In 2010, the newspaper A Tribuna reported that police criminals manipulated the weapons so that the ballistics evidence was falsified (3). Two police officers, on condition of anonymity, explained in an interview that they were members of a death squad active in Santos. They not only killed but also forged evidence and helped their colleagues.

So why are these rappers being targeted and by whom?

When a reporter arrived in Santos to do a report on the murders of rappers, she sought to meet with Débora Maria da Silva. She is a member of the group Mães de Maio (Mothers of May), which demonstrated their solidarity with the deaths of MCs. Débora is convinced that corrupt police are involved in the murders, and also the death of her son in May 2006. When asked if she believed that other factions have some involvement, Débora said: “This standard is incompatible with drug gangs. These killers want to convey a different message.”


Débora Maria da Silva of the Mães de Maio holds a photo of her son Edson Rogério
 

But what message and why would MCs e the main targets of death squads formed by police? Thus question was asked over the course of a few months to many people in Santos and São Paulo. Really all the MCs who were murdered in the past three years (with the exception of DJ Lah whose group’s lyrics denounced police violence), belonged to a genre called “Funk Proibidão” The “funkeiros” describe in this kind of music a world in which drug trafficking, robberies and murders are part of everyday life, as well as corrupt police. They sing in the name of crime, not in the name of law and order. According to them, these are only these two options that exist.

Funkeiros vs. Police

Whoever studies literature learns in the first semester that the narrator is not always the author. Also in everyday life it’s clear that an actor in theater, film or television is just a character. In São Paulo and Rio, experts study Funk and the nature of its controversial character. But the police seem to take their writing seriously, literally.

Funkeiros can’t expect much sympathy on the part of police, said a spokesman for police in a television report about the death of MC Primo and MC Careca. The reporter also adds: “These lyrics create a zone of conflict between police and funkeiros.” There is no doubt that the MCs, with their lyrics, open space for attack. In many songs, crimes are legal and police are nothing more than garbage. In MC Primo’s song “Se mexer com nóis, a bala come (if you mess with us, you’ll eat a bullet),” cops are trophies of the Primeiro Comando da Capital (First Capital Command) (4). And they always sing in the first person, as if they were part of the criminal group. Actually there exists in the Brazilian Penal Code a paragraph prohibiting the glorification of crime against the state. But so far no MC has been tried. Instead, there have been rapper deaths and injuries. Does the Funk, because of such songs, encourage hatred of the police? It’s hard to believe that that’s the only reason they’ve have become the target.

‘Periferic’

In the press, it is common that the mysterious killings in Santos are treated as occurrences of the peripheral suburbs. But, with a closer look, it becomes clear that these areas are central. “Periphery is a term often used as a code for ‘precarious’,” confirmed the historian Danilo Dara. “It’s always the working poor that are cast out of the central regions, so as to make room for new construction. These neglected areas of the city are forgotten and nothing is invested in them.”

Deaths of 2006

The Mães got together in 2006, when their sons were killed. That year, in a few days hundreds of youths died on the streets of São Paulo and in the Santos Baixada region. Days before that, rebellions erupted in São Paulo prisons, all attributed to the PCC.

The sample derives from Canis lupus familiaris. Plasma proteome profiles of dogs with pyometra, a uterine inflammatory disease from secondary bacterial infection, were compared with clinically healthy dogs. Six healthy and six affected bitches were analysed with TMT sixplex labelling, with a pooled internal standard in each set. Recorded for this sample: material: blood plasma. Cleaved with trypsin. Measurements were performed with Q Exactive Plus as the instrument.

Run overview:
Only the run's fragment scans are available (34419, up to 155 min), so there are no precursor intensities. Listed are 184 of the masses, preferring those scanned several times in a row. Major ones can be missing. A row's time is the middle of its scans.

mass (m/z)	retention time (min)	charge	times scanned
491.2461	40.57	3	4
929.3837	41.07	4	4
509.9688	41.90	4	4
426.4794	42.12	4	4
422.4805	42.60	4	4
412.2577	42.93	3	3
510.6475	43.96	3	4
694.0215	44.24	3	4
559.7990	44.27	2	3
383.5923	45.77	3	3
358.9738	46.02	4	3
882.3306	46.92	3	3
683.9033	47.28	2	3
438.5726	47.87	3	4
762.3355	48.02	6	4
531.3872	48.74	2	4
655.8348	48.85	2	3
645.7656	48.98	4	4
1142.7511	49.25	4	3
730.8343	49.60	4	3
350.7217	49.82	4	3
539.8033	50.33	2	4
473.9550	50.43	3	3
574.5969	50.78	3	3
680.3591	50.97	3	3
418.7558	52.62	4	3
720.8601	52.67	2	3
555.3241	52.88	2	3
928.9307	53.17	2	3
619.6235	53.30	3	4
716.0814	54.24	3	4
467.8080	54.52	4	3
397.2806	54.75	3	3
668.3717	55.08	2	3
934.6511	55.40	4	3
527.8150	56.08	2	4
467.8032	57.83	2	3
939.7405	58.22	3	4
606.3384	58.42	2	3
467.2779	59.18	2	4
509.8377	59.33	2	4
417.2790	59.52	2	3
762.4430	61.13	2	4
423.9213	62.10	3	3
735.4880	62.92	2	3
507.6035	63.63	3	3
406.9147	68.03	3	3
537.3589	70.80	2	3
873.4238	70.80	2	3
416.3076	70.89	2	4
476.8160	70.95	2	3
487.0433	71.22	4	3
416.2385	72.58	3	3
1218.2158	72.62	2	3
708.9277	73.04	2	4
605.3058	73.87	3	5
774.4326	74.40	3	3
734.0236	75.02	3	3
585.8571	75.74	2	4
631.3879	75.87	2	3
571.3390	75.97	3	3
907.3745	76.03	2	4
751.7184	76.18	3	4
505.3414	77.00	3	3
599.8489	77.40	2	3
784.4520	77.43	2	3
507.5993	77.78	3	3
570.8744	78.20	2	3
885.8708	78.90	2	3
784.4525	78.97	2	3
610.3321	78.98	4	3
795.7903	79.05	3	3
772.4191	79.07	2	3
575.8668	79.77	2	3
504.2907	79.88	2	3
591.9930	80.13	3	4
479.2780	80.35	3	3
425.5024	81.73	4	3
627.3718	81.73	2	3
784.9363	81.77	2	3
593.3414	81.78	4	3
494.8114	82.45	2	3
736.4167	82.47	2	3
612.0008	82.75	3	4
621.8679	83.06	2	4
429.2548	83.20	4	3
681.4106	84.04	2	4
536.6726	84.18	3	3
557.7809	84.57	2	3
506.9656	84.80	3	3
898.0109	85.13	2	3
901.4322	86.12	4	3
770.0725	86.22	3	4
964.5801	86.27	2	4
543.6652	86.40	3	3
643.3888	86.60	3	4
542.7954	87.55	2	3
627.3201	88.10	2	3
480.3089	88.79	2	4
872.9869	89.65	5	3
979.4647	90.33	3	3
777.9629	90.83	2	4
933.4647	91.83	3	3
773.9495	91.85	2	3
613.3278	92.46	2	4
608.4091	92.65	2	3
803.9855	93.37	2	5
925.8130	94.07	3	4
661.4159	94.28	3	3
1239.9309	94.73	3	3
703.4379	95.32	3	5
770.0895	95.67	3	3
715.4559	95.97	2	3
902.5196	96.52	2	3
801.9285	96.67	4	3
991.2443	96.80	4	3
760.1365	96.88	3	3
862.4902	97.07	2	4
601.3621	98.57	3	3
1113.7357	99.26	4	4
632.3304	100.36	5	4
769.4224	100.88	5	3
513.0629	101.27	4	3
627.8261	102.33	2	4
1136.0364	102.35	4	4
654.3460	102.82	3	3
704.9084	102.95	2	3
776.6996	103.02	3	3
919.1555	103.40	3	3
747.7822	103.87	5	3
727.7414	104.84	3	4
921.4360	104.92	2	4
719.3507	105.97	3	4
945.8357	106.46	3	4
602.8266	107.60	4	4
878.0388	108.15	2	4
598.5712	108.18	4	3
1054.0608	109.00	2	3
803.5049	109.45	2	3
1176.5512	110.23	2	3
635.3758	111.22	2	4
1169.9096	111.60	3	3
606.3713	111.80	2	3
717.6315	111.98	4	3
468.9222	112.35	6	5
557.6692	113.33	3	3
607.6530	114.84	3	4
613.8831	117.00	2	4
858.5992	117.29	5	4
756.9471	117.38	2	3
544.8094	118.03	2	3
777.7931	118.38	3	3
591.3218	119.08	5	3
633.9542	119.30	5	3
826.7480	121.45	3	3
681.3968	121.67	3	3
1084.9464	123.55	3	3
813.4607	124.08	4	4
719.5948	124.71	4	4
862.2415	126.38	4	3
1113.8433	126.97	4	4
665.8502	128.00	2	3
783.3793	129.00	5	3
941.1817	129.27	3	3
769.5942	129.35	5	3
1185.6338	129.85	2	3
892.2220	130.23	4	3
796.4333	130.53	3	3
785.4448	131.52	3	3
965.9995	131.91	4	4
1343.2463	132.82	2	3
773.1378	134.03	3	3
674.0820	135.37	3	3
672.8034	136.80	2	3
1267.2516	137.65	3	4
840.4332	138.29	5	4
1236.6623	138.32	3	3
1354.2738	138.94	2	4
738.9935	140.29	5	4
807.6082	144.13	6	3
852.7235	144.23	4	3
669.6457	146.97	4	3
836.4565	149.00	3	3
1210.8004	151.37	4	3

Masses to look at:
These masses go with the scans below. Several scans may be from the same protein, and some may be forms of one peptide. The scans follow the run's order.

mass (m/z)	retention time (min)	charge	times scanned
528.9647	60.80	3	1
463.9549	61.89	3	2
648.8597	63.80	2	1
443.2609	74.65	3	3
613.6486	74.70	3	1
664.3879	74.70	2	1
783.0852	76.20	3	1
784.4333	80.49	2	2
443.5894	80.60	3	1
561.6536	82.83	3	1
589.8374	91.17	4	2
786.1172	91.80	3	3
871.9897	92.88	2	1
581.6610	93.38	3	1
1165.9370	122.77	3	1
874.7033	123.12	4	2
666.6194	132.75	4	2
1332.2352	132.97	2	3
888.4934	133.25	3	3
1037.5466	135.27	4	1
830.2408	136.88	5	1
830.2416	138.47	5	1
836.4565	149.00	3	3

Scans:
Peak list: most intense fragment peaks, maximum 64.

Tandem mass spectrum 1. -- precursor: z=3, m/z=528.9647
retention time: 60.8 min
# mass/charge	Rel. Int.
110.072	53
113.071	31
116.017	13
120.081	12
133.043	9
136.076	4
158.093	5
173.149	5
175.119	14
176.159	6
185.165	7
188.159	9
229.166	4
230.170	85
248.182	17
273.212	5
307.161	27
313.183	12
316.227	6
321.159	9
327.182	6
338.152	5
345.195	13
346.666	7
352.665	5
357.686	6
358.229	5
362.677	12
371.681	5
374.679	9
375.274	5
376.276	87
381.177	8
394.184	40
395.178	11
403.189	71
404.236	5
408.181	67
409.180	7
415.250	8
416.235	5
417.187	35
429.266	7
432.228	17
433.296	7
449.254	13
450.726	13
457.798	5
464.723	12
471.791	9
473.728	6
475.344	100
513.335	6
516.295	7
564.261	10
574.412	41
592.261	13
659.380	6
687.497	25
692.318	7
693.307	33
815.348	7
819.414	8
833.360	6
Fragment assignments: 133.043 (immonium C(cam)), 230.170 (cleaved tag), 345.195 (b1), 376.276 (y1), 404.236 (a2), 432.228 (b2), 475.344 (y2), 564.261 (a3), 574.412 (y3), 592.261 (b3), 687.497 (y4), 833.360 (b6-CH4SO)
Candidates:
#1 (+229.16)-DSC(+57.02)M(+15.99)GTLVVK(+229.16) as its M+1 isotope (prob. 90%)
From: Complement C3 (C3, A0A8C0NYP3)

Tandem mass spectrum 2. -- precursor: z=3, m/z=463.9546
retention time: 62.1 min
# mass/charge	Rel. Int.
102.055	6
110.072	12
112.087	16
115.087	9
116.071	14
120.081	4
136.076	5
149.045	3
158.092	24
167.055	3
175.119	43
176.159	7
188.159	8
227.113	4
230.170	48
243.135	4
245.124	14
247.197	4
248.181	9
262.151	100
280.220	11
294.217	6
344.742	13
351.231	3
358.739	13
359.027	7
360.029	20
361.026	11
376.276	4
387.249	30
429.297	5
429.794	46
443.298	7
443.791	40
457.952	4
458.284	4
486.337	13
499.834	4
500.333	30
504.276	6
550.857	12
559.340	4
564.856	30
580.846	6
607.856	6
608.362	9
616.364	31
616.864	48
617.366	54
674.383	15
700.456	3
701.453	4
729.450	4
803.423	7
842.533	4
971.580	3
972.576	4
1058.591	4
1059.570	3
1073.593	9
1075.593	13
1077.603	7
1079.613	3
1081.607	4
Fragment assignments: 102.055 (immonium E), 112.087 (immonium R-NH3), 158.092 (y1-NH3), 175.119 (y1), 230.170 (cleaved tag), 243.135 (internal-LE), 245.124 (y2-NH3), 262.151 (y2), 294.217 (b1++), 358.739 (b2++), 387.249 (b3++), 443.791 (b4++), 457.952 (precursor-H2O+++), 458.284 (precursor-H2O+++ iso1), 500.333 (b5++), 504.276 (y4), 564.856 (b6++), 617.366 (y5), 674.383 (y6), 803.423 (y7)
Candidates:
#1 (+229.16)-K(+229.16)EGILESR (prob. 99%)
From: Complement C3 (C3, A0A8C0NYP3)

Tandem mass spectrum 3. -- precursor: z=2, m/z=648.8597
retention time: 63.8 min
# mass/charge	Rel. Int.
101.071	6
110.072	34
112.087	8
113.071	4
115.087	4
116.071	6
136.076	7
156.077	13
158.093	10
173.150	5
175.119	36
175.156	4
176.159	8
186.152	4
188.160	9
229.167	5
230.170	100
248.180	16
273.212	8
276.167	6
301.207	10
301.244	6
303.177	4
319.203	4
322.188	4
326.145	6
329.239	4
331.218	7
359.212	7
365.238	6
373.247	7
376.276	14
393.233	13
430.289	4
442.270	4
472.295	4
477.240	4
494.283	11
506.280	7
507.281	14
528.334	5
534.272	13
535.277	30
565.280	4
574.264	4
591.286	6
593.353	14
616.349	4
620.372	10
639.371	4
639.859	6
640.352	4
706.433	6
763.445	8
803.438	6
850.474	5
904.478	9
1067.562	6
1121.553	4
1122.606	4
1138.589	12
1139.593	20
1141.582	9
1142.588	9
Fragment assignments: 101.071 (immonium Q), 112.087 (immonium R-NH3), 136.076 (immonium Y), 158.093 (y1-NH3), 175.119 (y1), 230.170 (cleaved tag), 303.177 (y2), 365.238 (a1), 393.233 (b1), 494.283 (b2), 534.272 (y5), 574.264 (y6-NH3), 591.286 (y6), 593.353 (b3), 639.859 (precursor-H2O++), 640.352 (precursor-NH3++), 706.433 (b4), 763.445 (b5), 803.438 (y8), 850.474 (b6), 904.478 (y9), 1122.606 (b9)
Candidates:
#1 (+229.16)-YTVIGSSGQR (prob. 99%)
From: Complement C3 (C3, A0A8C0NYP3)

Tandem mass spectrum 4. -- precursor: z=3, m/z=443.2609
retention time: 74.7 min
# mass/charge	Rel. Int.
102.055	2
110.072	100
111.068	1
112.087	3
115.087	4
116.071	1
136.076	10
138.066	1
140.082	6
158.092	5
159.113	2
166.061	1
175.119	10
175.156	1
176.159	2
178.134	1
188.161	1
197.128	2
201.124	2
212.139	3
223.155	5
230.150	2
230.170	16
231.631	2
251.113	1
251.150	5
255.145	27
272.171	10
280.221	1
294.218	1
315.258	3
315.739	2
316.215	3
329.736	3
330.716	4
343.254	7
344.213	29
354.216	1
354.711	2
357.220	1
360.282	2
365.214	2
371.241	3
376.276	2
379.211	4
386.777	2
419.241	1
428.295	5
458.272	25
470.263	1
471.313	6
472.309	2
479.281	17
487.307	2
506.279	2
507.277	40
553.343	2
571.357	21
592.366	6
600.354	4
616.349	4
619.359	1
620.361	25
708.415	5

Mães de Maio protest holding São Paulo flag with simulated bloody bullet holes
 

The PCC was founded in early 1990, when Brazil was an economic crisis. The prisons were overcrowded, the state had abandoned the prisoners and the result was disastrous. There were the beginnings of rioting and prisoners were beaten by Military Police. There have been hundreds of deaths. Given this situation, the prisoners came together under the slogan “paz, justiça e liberdade (peace, justice and freedom).” The PCC had created a state within a state, recruiting its members in prisons and slums. They also donated “baskets” to families in need, but also established obligations. Whoever did not comply was summarily punished, even with death.

In May 2006, the PCC organized the biggest bloodbath in São Paulo. It was motivated by the blackmailing of their leaders by corrupt police, and because it was decided to transfer their leaders to high security prisons. The PCC then took hostages inside prisons, and attacked simultaneously, police stations throughout the city. Three days later the city was closed, and the government declared a nightly curfew. Most people watched it all in shock in front of their TVs.

Backlash to PCC

During this period, about 200 people died, officially. Human rights organizations, however, say it was closer to 500. The people then believed that the death of these people would have been the fault of the PCC. Only with time, in spite of the police trying to keep hidden files, it became clear that police had created a kind of “retaliation.” The victims were mostly young and poor, especially blacks. They lived in the suburbs. Some had police records, others had already been in prison. But most of the victims were students and employees. As a rule they were men, but if these men were with girlfriends or women at their side, these women were also killed. Besides São Paulo, areas of Santos were also targets of assassinations.

In Brazil there are two types of police: civil and military. The first is responsible for investigating crimes. The second uses soldier uniforms and is armed not only with guns but with automatic weapons and machine guns. In the event of problems in the bailes funk (funk parties), it’s the Military Police that always appears.

Ex-Cop

Astrid Kusser interviewed João Pereira (fictitious name to protect the source) in São Paulo, a former military policeman. “Our training was military,” he recalls. “We learned to shoot, get tough and develop a police spirit. And that was everything.”